The adventures the three young people have in outer space is about what you would expect from a made-for-television movie. With a limited budget, much of the scenery and many of the special effects look a little less than convincing. But I'm sure that children, for whom the movie was intended, will never notice the seams in the fabric. They won't notice that a lot of the outdoor sets are built on a soundstage with Styrofoam rocks or that things like the CGI winged horse with the human head looks much like the computer animation it is. Children might even be amused by the silliness of the Happy Medium (Sean Cullen) or scared by the polished wickedness of the head baddie, the Man With Red Eyes (Kyle Secor).
Additionally, children won't notice too much the amount of hand-holding and winsome smiling going on, nor will they probably be distracted by the background music that struggles to be grand and eloquent and heroic but generally comes off bland and banal. The movie is a "Wizard of Oz" type of adventure, but without the essential magic or the sense of wonder that adults as well as children find in the older classic.
"A Wrinkle in Time" comes off in its movie form like a typical Disney product. It is lightweight, saccharine, rather slow going most of the way, and somewhat simplistic in its motifs. Like many other TV movies, its acting is not always persuasive, its pacing is sometimes clunky, and its script is often uninspiring. As I've said, I haven't read the book, but I can't imagine, given its popularity, that it would have been read by as many people as it has if it were as mundane as this movie. Still, as I've also said, this is a children's movie, and while it may not appeal to every older teen or adult, youngsters may find it more than acceptable.
In all respects the picture looks like a good, standard-definition TV broadcast. The 1.33:1 fullscreen ratio goes a long way toward reinforcing this impression, along with a small degree of grain and a murkiness in darker scenes, some overall blur, a touch of color bleed-through, and a few instances of wavy, jittery lines. In bright daylight shots, the picture looks fine, however, and I doubt that the kids for whom the movie was intended will mind some minor imperfections.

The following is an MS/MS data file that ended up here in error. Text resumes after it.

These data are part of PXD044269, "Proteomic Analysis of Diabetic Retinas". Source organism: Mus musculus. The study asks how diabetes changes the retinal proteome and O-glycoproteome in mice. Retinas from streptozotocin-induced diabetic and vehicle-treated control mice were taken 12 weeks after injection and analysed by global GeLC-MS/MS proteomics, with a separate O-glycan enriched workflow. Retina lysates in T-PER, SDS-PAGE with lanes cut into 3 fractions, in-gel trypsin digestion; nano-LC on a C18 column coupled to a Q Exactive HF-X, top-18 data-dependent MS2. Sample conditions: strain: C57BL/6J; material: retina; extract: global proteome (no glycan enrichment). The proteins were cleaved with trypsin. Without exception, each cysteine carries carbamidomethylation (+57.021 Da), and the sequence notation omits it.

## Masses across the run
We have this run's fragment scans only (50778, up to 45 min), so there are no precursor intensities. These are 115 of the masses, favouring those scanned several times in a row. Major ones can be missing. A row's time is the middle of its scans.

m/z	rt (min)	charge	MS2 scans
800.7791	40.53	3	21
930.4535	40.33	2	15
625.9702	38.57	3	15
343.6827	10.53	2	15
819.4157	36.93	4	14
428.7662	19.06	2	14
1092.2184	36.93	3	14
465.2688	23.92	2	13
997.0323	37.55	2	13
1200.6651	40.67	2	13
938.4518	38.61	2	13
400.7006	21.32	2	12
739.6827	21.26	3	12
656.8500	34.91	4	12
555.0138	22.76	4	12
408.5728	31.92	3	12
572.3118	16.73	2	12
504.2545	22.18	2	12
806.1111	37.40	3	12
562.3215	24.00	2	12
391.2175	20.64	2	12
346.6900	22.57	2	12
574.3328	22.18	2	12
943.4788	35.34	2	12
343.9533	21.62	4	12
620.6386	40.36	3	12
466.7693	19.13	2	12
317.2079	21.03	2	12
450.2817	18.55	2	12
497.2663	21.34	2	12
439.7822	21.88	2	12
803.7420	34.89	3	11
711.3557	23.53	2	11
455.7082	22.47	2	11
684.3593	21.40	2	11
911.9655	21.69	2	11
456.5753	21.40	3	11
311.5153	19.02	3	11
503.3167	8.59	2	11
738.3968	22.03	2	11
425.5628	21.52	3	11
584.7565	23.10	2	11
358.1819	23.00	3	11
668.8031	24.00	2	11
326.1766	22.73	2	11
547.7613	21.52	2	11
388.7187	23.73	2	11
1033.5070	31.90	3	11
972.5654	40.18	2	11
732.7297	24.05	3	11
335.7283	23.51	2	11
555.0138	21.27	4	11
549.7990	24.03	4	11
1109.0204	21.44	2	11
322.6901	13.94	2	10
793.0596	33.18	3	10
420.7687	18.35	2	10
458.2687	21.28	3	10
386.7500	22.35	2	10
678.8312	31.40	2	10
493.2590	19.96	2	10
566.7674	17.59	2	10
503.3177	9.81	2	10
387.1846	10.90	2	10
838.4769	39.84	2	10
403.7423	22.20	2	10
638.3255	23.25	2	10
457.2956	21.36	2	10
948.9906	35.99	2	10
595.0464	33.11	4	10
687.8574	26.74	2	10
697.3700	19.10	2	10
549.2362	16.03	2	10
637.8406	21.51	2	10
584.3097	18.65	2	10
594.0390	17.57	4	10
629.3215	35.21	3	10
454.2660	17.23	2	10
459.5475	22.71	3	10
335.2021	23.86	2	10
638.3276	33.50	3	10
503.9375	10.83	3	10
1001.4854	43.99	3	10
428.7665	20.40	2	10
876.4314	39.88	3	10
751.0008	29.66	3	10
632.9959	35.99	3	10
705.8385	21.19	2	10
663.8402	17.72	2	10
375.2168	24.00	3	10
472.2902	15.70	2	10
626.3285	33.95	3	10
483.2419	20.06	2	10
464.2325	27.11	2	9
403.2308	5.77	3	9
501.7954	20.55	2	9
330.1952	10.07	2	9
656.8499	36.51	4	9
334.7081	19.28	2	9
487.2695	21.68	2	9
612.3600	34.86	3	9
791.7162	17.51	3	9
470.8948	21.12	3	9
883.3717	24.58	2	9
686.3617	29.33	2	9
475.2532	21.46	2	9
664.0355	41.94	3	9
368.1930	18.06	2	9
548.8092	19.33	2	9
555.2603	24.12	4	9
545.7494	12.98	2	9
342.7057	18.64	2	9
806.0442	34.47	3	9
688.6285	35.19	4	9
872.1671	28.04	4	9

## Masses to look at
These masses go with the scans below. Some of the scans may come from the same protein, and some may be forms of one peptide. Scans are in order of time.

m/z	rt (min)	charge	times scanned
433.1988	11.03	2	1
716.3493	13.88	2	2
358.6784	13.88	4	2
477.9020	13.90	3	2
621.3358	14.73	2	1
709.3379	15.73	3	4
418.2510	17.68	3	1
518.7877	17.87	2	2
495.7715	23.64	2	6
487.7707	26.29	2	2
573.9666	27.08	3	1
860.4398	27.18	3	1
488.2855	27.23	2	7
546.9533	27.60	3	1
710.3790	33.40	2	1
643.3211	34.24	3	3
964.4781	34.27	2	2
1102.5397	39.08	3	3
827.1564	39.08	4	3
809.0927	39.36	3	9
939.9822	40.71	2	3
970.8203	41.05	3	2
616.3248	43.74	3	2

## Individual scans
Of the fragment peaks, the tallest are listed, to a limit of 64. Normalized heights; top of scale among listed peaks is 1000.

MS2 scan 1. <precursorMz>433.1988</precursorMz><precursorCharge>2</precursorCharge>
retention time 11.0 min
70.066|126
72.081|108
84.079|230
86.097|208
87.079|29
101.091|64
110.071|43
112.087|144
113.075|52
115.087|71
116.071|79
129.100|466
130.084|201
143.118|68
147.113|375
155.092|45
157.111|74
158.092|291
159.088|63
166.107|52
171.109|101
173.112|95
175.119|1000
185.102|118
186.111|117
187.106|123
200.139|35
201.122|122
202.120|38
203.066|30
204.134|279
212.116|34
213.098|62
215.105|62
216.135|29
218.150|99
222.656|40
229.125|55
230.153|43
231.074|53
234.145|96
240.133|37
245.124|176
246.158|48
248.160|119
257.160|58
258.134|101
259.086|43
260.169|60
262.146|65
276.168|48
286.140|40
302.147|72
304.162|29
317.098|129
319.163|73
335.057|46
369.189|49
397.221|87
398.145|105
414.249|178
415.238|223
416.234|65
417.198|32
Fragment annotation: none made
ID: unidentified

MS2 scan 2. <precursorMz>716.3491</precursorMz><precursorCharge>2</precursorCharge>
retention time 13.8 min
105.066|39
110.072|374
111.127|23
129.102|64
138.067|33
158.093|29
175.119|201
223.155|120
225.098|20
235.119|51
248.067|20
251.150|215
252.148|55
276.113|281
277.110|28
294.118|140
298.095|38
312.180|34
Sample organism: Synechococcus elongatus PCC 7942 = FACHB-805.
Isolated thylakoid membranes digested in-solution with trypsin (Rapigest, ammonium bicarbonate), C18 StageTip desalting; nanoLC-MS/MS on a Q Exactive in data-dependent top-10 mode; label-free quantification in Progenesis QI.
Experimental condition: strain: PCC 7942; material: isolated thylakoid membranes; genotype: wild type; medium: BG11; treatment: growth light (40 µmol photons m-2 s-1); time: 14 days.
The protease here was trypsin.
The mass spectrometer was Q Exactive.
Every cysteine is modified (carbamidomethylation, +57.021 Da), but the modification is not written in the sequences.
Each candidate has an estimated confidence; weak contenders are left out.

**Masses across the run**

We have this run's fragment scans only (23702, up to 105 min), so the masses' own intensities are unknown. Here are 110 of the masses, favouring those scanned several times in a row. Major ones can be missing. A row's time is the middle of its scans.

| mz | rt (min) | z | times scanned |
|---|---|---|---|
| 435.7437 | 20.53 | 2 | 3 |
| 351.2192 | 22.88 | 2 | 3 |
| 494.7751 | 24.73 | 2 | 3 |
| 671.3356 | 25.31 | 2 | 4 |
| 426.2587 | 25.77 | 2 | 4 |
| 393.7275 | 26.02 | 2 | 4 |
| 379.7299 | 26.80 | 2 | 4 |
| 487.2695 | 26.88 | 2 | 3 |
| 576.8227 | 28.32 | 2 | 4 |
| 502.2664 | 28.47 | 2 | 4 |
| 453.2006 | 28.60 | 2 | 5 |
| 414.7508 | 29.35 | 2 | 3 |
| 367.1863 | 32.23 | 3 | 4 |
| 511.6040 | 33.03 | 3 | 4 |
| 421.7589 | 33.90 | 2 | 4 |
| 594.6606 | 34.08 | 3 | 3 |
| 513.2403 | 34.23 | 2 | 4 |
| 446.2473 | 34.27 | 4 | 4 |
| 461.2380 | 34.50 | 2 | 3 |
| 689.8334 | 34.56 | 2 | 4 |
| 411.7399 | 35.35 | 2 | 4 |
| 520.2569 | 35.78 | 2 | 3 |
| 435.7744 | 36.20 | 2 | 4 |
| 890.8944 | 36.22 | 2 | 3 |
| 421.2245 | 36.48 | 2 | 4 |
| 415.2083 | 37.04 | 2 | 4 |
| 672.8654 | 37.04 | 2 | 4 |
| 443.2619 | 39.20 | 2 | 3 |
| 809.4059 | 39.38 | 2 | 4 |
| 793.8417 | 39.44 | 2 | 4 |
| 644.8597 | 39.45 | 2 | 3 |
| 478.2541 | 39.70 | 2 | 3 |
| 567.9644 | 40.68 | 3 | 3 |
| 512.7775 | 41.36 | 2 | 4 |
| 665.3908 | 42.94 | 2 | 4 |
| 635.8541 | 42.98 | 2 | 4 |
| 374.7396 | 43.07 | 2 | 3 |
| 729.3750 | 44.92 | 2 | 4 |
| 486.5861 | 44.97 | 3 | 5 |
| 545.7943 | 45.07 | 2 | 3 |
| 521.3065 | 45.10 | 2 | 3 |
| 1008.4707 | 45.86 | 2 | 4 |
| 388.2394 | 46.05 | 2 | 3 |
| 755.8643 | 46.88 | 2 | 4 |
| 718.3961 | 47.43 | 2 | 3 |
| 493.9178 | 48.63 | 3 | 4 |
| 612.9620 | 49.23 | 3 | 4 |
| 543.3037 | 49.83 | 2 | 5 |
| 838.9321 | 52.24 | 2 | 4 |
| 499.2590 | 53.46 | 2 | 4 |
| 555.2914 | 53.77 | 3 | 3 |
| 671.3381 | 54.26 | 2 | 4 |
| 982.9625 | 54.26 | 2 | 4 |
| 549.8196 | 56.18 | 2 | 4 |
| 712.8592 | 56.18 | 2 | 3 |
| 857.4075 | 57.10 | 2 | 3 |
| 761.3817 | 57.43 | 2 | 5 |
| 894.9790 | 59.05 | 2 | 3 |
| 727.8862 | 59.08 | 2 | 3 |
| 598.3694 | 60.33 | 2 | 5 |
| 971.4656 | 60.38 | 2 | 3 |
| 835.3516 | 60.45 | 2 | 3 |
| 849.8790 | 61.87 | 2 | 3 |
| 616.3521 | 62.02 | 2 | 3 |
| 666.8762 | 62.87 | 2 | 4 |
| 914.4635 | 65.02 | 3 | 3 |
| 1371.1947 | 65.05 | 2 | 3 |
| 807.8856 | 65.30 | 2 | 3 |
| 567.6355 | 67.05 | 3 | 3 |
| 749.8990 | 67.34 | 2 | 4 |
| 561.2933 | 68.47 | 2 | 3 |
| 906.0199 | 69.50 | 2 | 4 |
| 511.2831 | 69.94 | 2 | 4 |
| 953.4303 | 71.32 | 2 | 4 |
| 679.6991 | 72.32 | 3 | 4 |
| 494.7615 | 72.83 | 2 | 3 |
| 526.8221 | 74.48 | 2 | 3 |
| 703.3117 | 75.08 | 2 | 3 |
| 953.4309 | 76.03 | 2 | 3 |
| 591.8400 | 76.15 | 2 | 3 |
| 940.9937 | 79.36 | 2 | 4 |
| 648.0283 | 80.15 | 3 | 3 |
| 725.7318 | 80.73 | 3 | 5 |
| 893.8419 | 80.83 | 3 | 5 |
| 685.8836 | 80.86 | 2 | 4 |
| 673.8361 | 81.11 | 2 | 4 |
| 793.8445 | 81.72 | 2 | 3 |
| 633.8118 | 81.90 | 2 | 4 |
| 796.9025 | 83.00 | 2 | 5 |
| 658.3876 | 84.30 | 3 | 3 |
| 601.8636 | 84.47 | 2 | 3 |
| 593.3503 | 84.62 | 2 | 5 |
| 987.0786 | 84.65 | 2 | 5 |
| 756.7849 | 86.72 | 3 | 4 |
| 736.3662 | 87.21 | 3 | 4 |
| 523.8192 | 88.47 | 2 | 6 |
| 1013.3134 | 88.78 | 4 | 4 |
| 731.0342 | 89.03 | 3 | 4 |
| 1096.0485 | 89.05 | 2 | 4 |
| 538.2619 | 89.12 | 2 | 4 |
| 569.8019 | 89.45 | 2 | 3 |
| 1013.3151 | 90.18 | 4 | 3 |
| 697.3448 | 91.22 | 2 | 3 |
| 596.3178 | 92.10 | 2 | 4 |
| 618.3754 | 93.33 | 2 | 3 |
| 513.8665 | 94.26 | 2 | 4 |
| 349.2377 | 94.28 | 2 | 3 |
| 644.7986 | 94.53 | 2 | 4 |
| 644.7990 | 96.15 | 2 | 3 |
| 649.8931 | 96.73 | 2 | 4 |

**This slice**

The sound is rendered via Dolby Digital 5.1 reproduction, and it is probably the best technical aspect of the movie. There are some nice aural effects all the way through the film, with deep, solid bass; strong dynamic impact; and more than a few occasions of lively rear-channel action, starting early on with rolls of thunder in the surrounds.
There are only a couple of extras on the disc, but, then, this is not exactly "Gone With the Wind" we're talking about, either. The most important bonus is a ten-minute interview with the author, Madeleine L'Engle. I found listening to her comments more interesting than watching the movie. Also of interest are five deleted scenes, most of them apparently belonging to a lengthy introductory sequence that was shelved, dealing with the father and his Tesseract experiments. Then, there's an eleven-minute, behind-the-scenes featurette, which serves mainly as a promotional item for the film as the cast and crew praise everything about the production. Finally, there are some Sneak Peeks at other Buena Vista releases; a whopping twelve scene selections; English as the only spoken language; and English captions for the hearing impaired.
The most obvious literary comparison to Madeleine L'Engle's "Time Quintet" is Philip Pullman's "His Dark Materials" trilogy: "The Golden Compass," "The Subtle Knife," and "The Amber Spyglass." I would hope that anyone who has read "A Wrinkle in Time" in his or her youth might also consider tackling Pullman's smartly written take on dimensional travel; and because of the strong appeal of the Pullman books for adults as well as for older children, I look forward to their coming to the big screen sometime soon.
In the meantime, the movie "A Wrinkle in Time" is aimed mostly at children. As such, grown-ups may find it hard slogging through the clichéd and often cloying sweetness and light. Kids, however, may be delighted by its colorful characters, straightforward adventure, and unaffected themes.